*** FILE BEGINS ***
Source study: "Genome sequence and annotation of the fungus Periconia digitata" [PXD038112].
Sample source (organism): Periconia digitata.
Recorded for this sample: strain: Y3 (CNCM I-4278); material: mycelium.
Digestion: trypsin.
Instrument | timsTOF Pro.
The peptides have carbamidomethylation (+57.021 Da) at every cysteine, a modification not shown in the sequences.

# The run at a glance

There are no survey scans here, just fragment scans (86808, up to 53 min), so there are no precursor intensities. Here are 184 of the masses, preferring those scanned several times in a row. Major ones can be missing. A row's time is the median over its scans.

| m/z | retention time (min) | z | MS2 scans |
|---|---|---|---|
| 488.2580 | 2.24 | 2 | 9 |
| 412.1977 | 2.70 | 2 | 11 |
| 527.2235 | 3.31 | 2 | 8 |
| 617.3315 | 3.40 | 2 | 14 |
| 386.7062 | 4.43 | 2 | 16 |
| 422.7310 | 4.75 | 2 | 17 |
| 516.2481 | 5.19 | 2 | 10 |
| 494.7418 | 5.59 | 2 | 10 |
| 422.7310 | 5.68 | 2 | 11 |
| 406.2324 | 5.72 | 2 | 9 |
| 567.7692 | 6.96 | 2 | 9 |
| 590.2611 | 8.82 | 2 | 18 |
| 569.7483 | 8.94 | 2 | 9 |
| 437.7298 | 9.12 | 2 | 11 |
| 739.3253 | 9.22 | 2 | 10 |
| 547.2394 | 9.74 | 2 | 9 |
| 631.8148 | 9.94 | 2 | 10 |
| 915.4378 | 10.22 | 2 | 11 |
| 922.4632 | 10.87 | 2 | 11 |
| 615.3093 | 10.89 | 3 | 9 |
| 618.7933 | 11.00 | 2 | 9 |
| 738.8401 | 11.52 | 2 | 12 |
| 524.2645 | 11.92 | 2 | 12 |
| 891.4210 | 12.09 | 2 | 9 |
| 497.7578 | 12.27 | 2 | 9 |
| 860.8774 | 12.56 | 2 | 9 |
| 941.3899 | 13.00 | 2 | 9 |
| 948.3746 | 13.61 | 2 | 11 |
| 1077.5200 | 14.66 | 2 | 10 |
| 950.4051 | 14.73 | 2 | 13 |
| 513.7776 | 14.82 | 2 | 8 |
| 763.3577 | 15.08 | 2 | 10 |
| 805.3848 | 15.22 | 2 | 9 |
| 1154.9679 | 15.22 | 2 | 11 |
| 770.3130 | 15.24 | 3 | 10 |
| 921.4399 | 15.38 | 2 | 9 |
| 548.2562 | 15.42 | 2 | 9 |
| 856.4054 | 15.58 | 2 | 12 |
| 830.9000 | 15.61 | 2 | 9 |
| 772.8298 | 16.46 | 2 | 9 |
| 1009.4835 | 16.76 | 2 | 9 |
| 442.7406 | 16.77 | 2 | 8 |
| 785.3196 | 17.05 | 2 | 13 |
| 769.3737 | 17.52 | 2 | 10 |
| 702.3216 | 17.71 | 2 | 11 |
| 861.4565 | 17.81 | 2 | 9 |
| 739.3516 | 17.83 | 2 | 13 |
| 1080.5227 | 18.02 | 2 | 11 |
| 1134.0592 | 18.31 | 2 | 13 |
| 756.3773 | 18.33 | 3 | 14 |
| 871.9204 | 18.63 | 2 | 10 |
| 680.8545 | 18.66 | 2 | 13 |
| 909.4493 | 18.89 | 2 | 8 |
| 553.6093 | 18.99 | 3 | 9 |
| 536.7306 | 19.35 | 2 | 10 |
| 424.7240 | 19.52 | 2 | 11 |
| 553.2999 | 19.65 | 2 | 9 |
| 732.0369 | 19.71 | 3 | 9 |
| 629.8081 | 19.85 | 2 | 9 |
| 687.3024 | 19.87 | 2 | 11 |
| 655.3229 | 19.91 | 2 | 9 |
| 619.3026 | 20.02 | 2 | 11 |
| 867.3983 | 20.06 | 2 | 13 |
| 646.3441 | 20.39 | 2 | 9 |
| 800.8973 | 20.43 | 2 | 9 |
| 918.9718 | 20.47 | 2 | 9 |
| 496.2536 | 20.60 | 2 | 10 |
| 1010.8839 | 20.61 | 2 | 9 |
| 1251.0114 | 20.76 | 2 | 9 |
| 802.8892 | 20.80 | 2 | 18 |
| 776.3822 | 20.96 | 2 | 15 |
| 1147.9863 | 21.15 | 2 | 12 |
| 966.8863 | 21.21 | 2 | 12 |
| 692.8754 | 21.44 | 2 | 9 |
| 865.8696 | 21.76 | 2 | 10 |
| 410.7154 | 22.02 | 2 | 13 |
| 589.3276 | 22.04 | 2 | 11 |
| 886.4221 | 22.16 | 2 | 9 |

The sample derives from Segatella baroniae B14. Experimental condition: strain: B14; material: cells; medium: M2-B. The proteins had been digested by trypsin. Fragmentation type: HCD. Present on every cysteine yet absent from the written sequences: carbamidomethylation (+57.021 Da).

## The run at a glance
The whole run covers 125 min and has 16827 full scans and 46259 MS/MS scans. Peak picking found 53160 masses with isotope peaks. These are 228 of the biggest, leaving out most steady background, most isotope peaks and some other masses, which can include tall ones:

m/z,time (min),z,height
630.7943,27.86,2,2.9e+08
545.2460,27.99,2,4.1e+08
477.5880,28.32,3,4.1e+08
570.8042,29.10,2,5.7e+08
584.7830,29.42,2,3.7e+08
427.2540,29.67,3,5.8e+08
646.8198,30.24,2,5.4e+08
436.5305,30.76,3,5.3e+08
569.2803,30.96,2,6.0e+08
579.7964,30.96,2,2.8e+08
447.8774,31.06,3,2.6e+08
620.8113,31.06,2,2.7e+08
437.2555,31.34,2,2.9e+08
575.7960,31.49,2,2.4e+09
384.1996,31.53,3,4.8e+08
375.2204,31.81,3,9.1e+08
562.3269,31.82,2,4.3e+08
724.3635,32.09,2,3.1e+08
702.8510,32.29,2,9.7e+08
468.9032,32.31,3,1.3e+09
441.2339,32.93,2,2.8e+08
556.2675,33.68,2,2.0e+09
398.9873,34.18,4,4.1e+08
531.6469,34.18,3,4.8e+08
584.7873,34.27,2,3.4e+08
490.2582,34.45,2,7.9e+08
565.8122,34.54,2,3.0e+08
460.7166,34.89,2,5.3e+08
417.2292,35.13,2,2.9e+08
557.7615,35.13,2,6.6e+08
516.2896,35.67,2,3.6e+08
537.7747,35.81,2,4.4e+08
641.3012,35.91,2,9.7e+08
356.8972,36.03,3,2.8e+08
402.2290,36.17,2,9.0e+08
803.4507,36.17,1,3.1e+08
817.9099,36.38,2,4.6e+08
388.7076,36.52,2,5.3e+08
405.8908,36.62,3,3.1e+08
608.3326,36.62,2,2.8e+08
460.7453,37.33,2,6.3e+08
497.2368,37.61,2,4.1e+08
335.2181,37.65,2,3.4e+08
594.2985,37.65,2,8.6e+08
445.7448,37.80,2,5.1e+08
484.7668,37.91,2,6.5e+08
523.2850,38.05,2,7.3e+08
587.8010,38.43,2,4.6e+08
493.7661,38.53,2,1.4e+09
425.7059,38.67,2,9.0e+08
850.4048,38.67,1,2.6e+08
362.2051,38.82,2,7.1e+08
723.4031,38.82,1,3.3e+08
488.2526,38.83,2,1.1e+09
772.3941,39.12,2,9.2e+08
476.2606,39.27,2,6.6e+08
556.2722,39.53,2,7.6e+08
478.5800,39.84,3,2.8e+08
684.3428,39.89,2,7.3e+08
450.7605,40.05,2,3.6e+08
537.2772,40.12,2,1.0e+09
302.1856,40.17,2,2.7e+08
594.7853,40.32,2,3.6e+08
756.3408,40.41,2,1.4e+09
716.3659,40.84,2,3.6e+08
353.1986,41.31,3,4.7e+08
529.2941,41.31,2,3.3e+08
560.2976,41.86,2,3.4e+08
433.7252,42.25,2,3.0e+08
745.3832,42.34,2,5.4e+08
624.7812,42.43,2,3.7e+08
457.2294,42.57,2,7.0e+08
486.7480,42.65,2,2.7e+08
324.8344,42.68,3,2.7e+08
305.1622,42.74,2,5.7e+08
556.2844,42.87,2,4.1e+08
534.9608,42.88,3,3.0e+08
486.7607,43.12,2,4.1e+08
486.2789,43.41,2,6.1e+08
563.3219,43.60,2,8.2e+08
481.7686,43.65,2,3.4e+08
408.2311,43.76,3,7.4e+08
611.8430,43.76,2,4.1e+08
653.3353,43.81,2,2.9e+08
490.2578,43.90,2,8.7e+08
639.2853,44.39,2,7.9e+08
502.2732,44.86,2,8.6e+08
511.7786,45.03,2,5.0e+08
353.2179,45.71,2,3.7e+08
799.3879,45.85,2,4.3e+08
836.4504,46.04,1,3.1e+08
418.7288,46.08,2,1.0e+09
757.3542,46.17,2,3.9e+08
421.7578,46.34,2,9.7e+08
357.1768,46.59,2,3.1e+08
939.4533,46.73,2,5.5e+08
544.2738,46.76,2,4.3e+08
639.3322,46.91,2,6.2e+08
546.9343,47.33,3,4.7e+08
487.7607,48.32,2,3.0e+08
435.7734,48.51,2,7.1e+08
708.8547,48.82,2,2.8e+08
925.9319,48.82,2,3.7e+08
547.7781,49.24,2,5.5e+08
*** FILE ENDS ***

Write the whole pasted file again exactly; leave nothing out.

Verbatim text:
Source study: "Genome sequence and annotation of the fungus Periconia digitata" [PXD038112].
Sample source (organism): Periconia digitata.
Recorded for this sample: strain: Y3 (CNCM I-4278); material: mycelium.
Digestion: trypsin.
Instrument | timsTOF Pro.
The peptides have carbamidomethylation (+57.021 Da) at every cysteine, a modification not shown in the sequences.

# The run at a glance

There are no survey scans here, just fragment scans (86808, up to 53 min), so there are no precursor intensities. Here are 184 of the masses, preferring those scanned several times in a row. Major ones can be missing. A row's time is the median over its scans.

| m/z | retention time (min) | z | MS2 scans |
|---|---|---|---|
| 488.2580 | 2.24 | 2 | 9 |
| 412.1977 | 2.70 | 2 | 11 |
| 527.2235 | 3.31 | 2 | 8 |
| 617.3315 | 3.40 | 2 | 14 |
| 386.7062 | 4.43 | 2 | 16 |
| 422.7310 | 4.75 | 2 | 17 |
| 516.2481 | 5.19 | 2 | 10 |
| 494.7418 | 5.59 | 2 | 10 |
| 422.7310 | 5.68 | 2 | 11 |
| 406.2324 | 5.72 | 2 | 9 |
| 567.7692 | 6.96 | 2 | 9 |
| 590.2611 | 8.82 | 2 | 18 |
| 569.7483 | 8.94 | 2 | 9 |
| 437.7298 | 9.12 | 2 | 11 |
| 739.3253 | 9.22 | 2 | 10 |
| 547.2394 | 9.74 | 2 | 9 |
| 631.8148 | 9.94 | 2 | 10 |
| 915.4378 | 10.22 | 2 | 11 |
| 922.4632 | 10.87 | 2 | 11 |
| 615.3093 | 10.89 | 3 | 9 |
| 618.7933 | 11.00 | 2 | 9 |
| 738.8401 | 11.52 | 2 | 12 |
| 524.2645 | 11.92 | 2 | 12 |
| 891.4210 | 12.09 | 2 | 9 |
| 497.7578 | 12.27 | 2 | 9 |
| 860.8774 | 12.56 | 2 | 9 |
| 941.3899 | 13.00 | 2 | 9 |
| 948.3746 | 13.61 | 2 | 11 |
| 1077.5200 | 14.66 | 2 | 10 |
| 950.4051 | 14.73 | 2 | 13 |
| 513.7776 | 14.82 | 2 | 8 |
| 763.3577 | 15.08 | 2 | 10 |
| 805.3848 | 15.22 | 2 | 9 |
| 1154.9679 | 15.22 | 2 | 11 |
| 770.3130 | 15.24 | 3 | 10 |
| 921.4399 | 15.38 | 2 | 9 |
| 548.2562 | 15.42 | 2 | 9 |
| 856.4054 | 15.58 | 2 | 12 |
| 830.9000 | 15.61 | 2 | 9 |
| 772.8298 | 16.46 | 2 | 9 |
| 1009.4835 | 16.76 | 2 | 9 |
| 442.7406 | 16.77 | 2 | 8 |
| 785.3196 | 17.05 | 2 | 13 |
| 769.3737 | 17.52 | 2 | 10 |
| 702.3216 | 17.71 | 2 | 11 |
| 861.4565 | 17.81 | 2 | 9 |
| 739.3516 | 17.83 | 2 | 13 |
| 1080.5227 | 18.02 | 2 | 11 |
| 1134.0592 | 18.31 | 2 | 13 |
| 756.3773 | 18.33 | 3 | 14 |
| 871.9204 | 18.63 | 2 | 10 |
| 680.8545 | 18.66 | 2 | 13 |
| 909.4493 | 18.89 | 2 | 8 |
| 553.6093 | 18.99 | 3 | 9 |
| 536.7306 | 19.35 | 2 | 10 |
| 424.7240 | 19.52 | 2 | 11 |
| 553.2999 | 19.65 | 2 | 9 |
| 732.0369 | 19.71 | 3 | 9 |
| 629.8081 | 19.85 | 2 | 9 |
| 687.3024 | 19.87 | 2 | 11 |
| 655.3229 | 19.91 | 2 | 9 |
| 619.3026 | 20.02 | 2 | 11 |
| 867.3983 | 20.06 | 2 | 13 |
| 646.3441 | 20.39 | 2 | 9 |
| 800.8973 | 20.43 | 2 | 9 |
| 918.9718 | 20.47 | 2 | 9 |
| 496.2536 | 20.60 | 2 | 10 |
| 1010.8839 | 20.61 | 2 | 9 |
| 1251.0114 | 20.76 | 2 | 9 |
| 802.8892 | 20.80 | 2 | 18 |
| 776.3822 | 20.96 | 2 | 15 |
| 1147.9863 | 21.15 | 2 | 12 |
| 966.8863 | 21.21 | 2 | 12 |
| 692.8754 | 21.44 | 2 | 9 |
| 865.8696 | 21.76 | 2 | 10 |
| 410.7154 | 22.02 | 2 | 13 |
| 589.3276 | 22.04 | 2 | 11 |
| 886.4221 | 22.16 | 2 | 9 |

The sample derives from Segatella baroniae B14. Experimental condition: strain: B14; material: cells; medium: M2-B. The proteins had been digested by trypsin. Fragmentation type: HCD. Present on every cysteine yet absent from the written sequences: carbamidomethylation (+57.021 Da).

## The run at a glance
The whole run covers 125 min and has 16827 full scans and 46259 MS/MS scans. Peak picking found 53160 masses with isotope peaks. These are 228 of the biggest, leaving out most steady background, most isotope peaks and some other masses, which can include tall ones:

m/z,time (min),z,height
630.7943,27.86,2,2.9e+08
545.2460,27.99,2,4.1e+08
477.5880,28.32,3,4.1e+08
570.8042,29.10,2,5.7e+08
584.7830,29.42,2,3.7e+08
427.2540,29.67,3,5.8e+08
646.8198,30.24,2,5.4e+08
436.5305,30.76,3,5.3e+08
569.2803,30.96,2,6.0e+08
579.7964,30.96,2,2.8e+08
447.8774,31.06,3,2.6e+08
620.8113,31.06,2,2.7e+08
437.2555,31.34,2,2.9e+08
575.7960,31.49,2,2.4e+09
384.1996,31.53,3,4.8e+08
375.2204,31.81,3,9.1e+08
562.3269,31.82,2,4.3e+08
724.3635,32.09,2,3.1e+08
702.8510,32.29,2,9.7e+08
468.9032,32.31,3,1.3e+09
441.2339,32.93,2,2.8e+08
556.2675,33.68,2,2.0e+09
398.9873,34.18,4,4.1e+08
531.6469,34.18,3,4.8e+08
584.7873,34.27,2,3.4e+08
490.2582,34.45,2,7.9e+08
565.8122,34.54,2,3.0e+08
460.7166,34.89,2,5.3e+08
417.2292,35.13,2,2.9e+08
557.7615,35.13,2,6.6e+08
516.2896,35.67,2,3.6e+08
537.7747,35.81,2,4.4e+08
641.3012,35.91,2,9.7e+08
356.8972,36.03,3,2.8e+08
402.2290,36.17,2,9.0e+08
803.4507,36.17,1,3.1e+08
817.9099,36.38,2,4.6e+08
388.7076,36.52,2,5.3e+08
405.8908,36.62,3,3.1e+08
608.3326,36.62,2,2.8e+08
460.7453,37.33,2,6.3e+08
497.2368,37.61,2,4.1e+08
335.2181,37.65,2,3.4e+08
594.2985,37.65,2,8.6e+08
445.7448,37.80,2,5.1e+08
484.7668,37.91,2,6.5e+08
523.2850,38.05,2,7.3e+08
587.8010,38.43,2,4.6e+08
493.7661,38.53,2,1.4e+09
425.7059,38.67,2,9.0e+08
850.4048,38.67,1,2.6e+08
362.2051,38.82,2,7.1e+08
723.4031,38.82,1,3.3e+08
488.2526,38.83,2,1.1e+09
772.3941,39.12,2,9.2e+08
476.2606,39.27,2,6.6e+08
556.2722,39.53,2,7.6e+08
478.5800,39.84,3,2.8e+08
684.3428,39.89,2,7.3e+08
450.7605,40.05,2,3.6e+08
537.2772,40.12,2,1.0e+09
302.1856,40.17,2,2.7e+08
594.7853,40.32,2,3.6e+08
756.3408,40.41,2,1.4e+09
716.3659,40.84,2,3.6e+08
353.1986,41.31,3,4.7e+08
529.2941,41.31,2,3.3e+08
560.2976,41.86,2,3.4e+08
433.7252,42.25,2,3.0e+08
745.3832,42.34,2,5.4e+08
624.7812,42.43,2,3.7e+08
457.2294,42.57,2,7.0e+08
486.7480,42.65,2,2.7e+08
324.8344,42.68,3,2.7e+08
305.1622,42.74,2,5.7e+08
556.2844,42.87,2,4.1e+08
534.9608,42.88,3,3.0e+08
486.7607,43.12,2,4.1e+08
486.2789,43.41,2,6.1e+08
563.3219,43.60,2,8.2e+08
481.7686,43.65,2,3.4e+08
408.2311,43.76,3,7.4e+08
611.8430,43.76,2,4.1e+08
653.3353,43.81,2,2.9e+08
490.2578,43.90,2,8.7e+08
639.2853,44.39,2,7.9e+08
502.2732,44.86,2,8.6e+08
511.7786,45.03,2,5.0e+08
353.2179,45.71,2,3.7e+08
799.3879,45.85,2,4.3e+08
836.4504,46.04,1,3.1e+08
418.7288,46.08,2,1.0e+09
757.3542,46.17,2,3.9e+08
421.7578,46.34,2,9.7e+08
357.1768,46.59,2,3.1e+08
939.4533,46.73,2,5.5e+08
544.2738,46.76,2,4.3e+08
639.3322,46.91,2,6.2e+08
546.9343,47.33,3,4.7e+08
487.7607,48.32,2,3.0e+08
435.7734,48.51,2,7.1e+08
708.8547,48.82,2,2.8e+08
925.9319,48.82,2,3.7e+08
547.7781,49.24,2,5.5e+08